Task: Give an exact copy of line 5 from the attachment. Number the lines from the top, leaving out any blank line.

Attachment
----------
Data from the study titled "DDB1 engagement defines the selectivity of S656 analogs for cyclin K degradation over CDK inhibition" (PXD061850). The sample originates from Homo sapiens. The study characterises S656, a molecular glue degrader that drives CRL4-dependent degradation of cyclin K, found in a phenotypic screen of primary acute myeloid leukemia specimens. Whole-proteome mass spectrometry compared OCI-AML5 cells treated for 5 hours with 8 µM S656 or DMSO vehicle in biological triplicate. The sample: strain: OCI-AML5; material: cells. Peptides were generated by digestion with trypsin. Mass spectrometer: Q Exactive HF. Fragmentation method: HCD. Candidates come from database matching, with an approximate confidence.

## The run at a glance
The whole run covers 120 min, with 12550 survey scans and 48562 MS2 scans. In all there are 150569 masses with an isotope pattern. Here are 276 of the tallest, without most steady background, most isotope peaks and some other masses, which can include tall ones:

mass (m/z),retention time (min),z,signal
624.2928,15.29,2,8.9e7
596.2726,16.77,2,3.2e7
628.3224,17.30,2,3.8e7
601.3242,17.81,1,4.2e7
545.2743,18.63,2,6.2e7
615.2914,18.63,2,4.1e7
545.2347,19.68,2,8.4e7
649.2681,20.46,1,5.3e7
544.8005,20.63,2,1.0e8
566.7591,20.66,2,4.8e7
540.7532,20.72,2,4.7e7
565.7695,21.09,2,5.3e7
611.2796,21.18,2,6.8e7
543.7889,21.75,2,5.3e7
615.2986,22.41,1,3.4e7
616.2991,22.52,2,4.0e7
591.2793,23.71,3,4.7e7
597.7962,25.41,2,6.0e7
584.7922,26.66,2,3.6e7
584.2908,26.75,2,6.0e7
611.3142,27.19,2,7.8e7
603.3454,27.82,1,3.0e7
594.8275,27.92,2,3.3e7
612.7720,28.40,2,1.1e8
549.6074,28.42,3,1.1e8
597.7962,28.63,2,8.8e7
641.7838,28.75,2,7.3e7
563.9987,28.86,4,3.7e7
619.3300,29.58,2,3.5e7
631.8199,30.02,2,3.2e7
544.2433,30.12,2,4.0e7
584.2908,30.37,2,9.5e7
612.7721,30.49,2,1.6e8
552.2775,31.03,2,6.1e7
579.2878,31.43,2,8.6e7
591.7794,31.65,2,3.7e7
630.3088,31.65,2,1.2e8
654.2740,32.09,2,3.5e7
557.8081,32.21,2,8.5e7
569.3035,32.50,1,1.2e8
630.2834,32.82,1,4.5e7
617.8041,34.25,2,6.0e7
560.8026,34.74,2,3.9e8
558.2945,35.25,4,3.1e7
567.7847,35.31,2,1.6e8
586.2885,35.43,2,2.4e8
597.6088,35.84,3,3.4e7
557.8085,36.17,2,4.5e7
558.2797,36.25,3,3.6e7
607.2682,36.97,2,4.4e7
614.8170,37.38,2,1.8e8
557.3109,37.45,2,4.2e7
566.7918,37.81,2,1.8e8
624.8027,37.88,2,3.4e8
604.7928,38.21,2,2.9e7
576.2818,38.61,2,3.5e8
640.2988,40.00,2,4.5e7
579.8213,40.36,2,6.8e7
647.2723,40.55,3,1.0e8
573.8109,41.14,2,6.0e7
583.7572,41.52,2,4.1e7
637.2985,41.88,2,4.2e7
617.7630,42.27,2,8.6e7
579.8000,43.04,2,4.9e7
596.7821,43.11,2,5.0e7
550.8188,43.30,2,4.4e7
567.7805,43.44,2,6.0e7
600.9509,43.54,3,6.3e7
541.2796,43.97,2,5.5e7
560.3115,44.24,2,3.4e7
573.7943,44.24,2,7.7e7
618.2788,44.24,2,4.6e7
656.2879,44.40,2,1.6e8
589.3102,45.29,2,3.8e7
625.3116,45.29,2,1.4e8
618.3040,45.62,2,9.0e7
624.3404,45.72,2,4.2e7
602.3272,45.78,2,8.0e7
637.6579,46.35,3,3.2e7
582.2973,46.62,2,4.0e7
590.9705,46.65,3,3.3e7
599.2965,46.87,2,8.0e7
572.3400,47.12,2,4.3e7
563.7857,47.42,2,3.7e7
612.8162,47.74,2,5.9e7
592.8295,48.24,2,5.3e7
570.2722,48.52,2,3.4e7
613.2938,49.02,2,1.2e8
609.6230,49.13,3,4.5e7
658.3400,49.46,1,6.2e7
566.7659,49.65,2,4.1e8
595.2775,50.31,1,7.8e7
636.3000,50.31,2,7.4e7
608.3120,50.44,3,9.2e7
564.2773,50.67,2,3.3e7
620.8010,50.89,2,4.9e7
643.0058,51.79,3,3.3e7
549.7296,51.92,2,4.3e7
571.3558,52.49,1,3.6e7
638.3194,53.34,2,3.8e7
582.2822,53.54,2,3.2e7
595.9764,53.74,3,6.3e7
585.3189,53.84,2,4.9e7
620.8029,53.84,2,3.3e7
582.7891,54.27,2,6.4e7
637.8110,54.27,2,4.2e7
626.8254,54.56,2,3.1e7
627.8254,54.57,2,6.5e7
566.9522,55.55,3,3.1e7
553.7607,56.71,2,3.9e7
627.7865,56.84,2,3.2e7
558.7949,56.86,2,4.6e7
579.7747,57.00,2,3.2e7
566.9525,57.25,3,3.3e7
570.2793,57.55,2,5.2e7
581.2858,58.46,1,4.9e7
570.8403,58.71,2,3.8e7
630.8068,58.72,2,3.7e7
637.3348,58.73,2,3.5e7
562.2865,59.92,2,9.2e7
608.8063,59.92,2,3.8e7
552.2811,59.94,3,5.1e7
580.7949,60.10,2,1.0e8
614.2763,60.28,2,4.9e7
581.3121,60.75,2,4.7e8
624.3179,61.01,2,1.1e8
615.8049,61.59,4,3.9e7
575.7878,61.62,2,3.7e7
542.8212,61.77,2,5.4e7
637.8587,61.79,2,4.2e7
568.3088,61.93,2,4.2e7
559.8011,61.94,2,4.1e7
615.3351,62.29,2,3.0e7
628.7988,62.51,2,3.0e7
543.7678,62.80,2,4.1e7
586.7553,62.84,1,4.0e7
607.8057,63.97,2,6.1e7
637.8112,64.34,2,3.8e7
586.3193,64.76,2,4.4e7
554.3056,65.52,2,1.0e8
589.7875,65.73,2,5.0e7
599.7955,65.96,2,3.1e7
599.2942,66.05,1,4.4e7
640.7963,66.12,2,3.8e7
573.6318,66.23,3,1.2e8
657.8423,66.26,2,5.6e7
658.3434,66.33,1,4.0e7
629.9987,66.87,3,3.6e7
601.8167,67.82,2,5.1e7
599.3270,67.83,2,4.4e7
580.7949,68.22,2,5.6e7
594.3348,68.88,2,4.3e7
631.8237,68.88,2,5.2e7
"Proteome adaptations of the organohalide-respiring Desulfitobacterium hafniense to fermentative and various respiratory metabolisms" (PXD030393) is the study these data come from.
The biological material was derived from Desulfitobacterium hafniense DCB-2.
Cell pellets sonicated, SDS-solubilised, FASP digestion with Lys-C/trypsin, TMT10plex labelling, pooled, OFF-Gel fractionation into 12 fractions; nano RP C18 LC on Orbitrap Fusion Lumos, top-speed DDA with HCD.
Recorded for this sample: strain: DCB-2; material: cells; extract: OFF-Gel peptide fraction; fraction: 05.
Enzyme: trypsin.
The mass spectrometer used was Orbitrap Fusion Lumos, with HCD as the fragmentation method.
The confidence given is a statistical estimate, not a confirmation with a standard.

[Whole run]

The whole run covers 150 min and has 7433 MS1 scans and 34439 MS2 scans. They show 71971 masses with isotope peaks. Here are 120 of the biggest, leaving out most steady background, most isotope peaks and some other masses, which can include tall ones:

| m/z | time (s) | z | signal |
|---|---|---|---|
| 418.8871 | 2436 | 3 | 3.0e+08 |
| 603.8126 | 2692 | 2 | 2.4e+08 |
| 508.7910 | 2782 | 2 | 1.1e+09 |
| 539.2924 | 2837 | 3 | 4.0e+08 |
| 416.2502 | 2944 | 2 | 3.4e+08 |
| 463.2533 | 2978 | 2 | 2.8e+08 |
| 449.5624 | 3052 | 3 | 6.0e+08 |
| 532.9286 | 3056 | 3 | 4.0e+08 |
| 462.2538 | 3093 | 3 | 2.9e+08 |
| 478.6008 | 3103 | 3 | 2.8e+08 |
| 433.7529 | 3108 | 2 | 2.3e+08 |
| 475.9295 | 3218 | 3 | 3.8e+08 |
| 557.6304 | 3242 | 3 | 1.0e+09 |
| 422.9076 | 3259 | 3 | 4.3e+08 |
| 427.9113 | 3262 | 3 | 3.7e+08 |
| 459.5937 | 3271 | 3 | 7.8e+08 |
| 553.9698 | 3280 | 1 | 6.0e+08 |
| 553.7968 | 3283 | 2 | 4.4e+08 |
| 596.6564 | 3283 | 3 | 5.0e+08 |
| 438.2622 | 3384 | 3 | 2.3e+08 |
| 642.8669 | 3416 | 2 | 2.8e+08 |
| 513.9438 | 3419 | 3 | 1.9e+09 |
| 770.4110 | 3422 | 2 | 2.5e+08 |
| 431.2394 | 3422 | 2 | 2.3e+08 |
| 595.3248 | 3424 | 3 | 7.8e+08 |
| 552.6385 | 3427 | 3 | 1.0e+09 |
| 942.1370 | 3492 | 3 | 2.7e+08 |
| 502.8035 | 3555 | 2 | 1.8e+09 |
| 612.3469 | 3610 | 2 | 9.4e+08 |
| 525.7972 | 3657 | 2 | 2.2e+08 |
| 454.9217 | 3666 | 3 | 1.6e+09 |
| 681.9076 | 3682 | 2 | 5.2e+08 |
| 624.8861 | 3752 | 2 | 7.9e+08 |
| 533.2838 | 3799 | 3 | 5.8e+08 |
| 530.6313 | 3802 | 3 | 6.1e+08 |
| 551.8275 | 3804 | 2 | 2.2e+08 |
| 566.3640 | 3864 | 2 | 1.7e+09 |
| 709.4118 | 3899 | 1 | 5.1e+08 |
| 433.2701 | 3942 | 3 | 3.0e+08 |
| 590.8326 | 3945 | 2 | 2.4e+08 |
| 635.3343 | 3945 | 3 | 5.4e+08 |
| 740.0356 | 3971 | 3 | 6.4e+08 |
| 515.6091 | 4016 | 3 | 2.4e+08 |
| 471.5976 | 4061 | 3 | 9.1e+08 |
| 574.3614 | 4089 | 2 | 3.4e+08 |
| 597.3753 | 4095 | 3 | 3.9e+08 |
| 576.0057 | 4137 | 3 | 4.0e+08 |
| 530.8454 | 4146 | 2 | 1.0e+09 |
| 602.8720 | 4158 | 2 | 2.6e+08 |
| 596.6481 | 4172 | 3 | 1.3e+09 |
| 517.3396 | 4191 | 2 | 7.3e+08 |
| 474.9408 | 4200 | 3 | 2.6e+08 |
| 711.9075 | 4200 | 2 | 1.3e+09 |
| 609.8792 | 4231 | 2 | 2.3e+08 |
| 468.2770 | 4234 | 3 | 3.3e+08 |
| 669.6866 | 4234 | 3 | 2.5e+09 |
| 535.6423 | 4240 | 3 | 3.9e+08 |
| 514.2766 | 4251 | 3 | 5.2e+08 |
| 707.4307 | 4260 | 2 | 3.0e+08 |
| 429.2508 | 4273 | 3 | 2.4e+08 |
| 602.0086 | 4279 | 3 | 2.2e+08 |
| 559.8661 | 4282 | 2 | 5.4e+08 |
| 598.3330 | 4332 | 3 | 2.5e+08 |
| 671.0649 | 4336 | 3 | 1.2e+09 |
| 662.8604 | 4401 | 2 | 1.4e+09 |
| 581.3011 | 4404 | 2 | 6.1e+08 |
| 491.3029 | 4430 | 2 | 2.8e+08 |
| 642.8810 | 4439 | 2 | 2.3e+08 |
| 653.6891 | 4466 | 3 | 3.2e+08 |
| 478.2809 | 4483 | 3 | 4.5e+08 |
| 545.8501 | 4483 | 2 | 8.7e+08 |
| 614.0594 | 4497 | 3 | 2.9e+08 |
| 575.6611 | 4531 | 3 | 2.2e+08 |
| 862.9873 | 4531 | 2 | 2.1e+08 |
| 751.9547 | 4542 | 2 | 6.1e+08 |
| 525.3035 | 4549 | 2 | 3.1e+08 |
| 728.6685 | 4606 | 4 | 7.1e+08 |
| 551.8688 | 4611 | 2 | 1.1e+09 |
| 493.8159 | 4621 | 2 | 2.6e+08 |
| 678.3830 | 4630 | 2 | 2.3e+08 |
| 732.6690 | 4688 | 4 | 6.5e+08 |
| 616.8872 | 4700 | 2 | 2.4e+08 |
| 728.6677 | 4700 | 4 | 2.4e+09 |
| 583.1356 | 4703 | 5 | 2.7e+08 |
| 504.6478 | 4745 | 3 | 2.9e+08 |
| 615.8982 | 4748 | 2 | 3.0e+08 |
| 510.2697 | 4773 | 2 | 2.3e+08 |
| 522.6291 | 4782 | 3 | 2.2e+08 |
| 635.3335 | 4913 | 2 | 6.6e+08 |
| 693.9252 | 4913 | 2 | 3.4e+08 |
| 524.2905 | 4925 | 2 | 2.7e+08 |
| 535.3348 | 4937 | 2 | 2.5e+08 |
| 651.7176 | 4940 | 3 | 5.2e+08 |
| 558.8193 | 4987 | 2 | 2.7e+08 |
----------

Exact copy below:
624.2928,15.29,2,8.9e7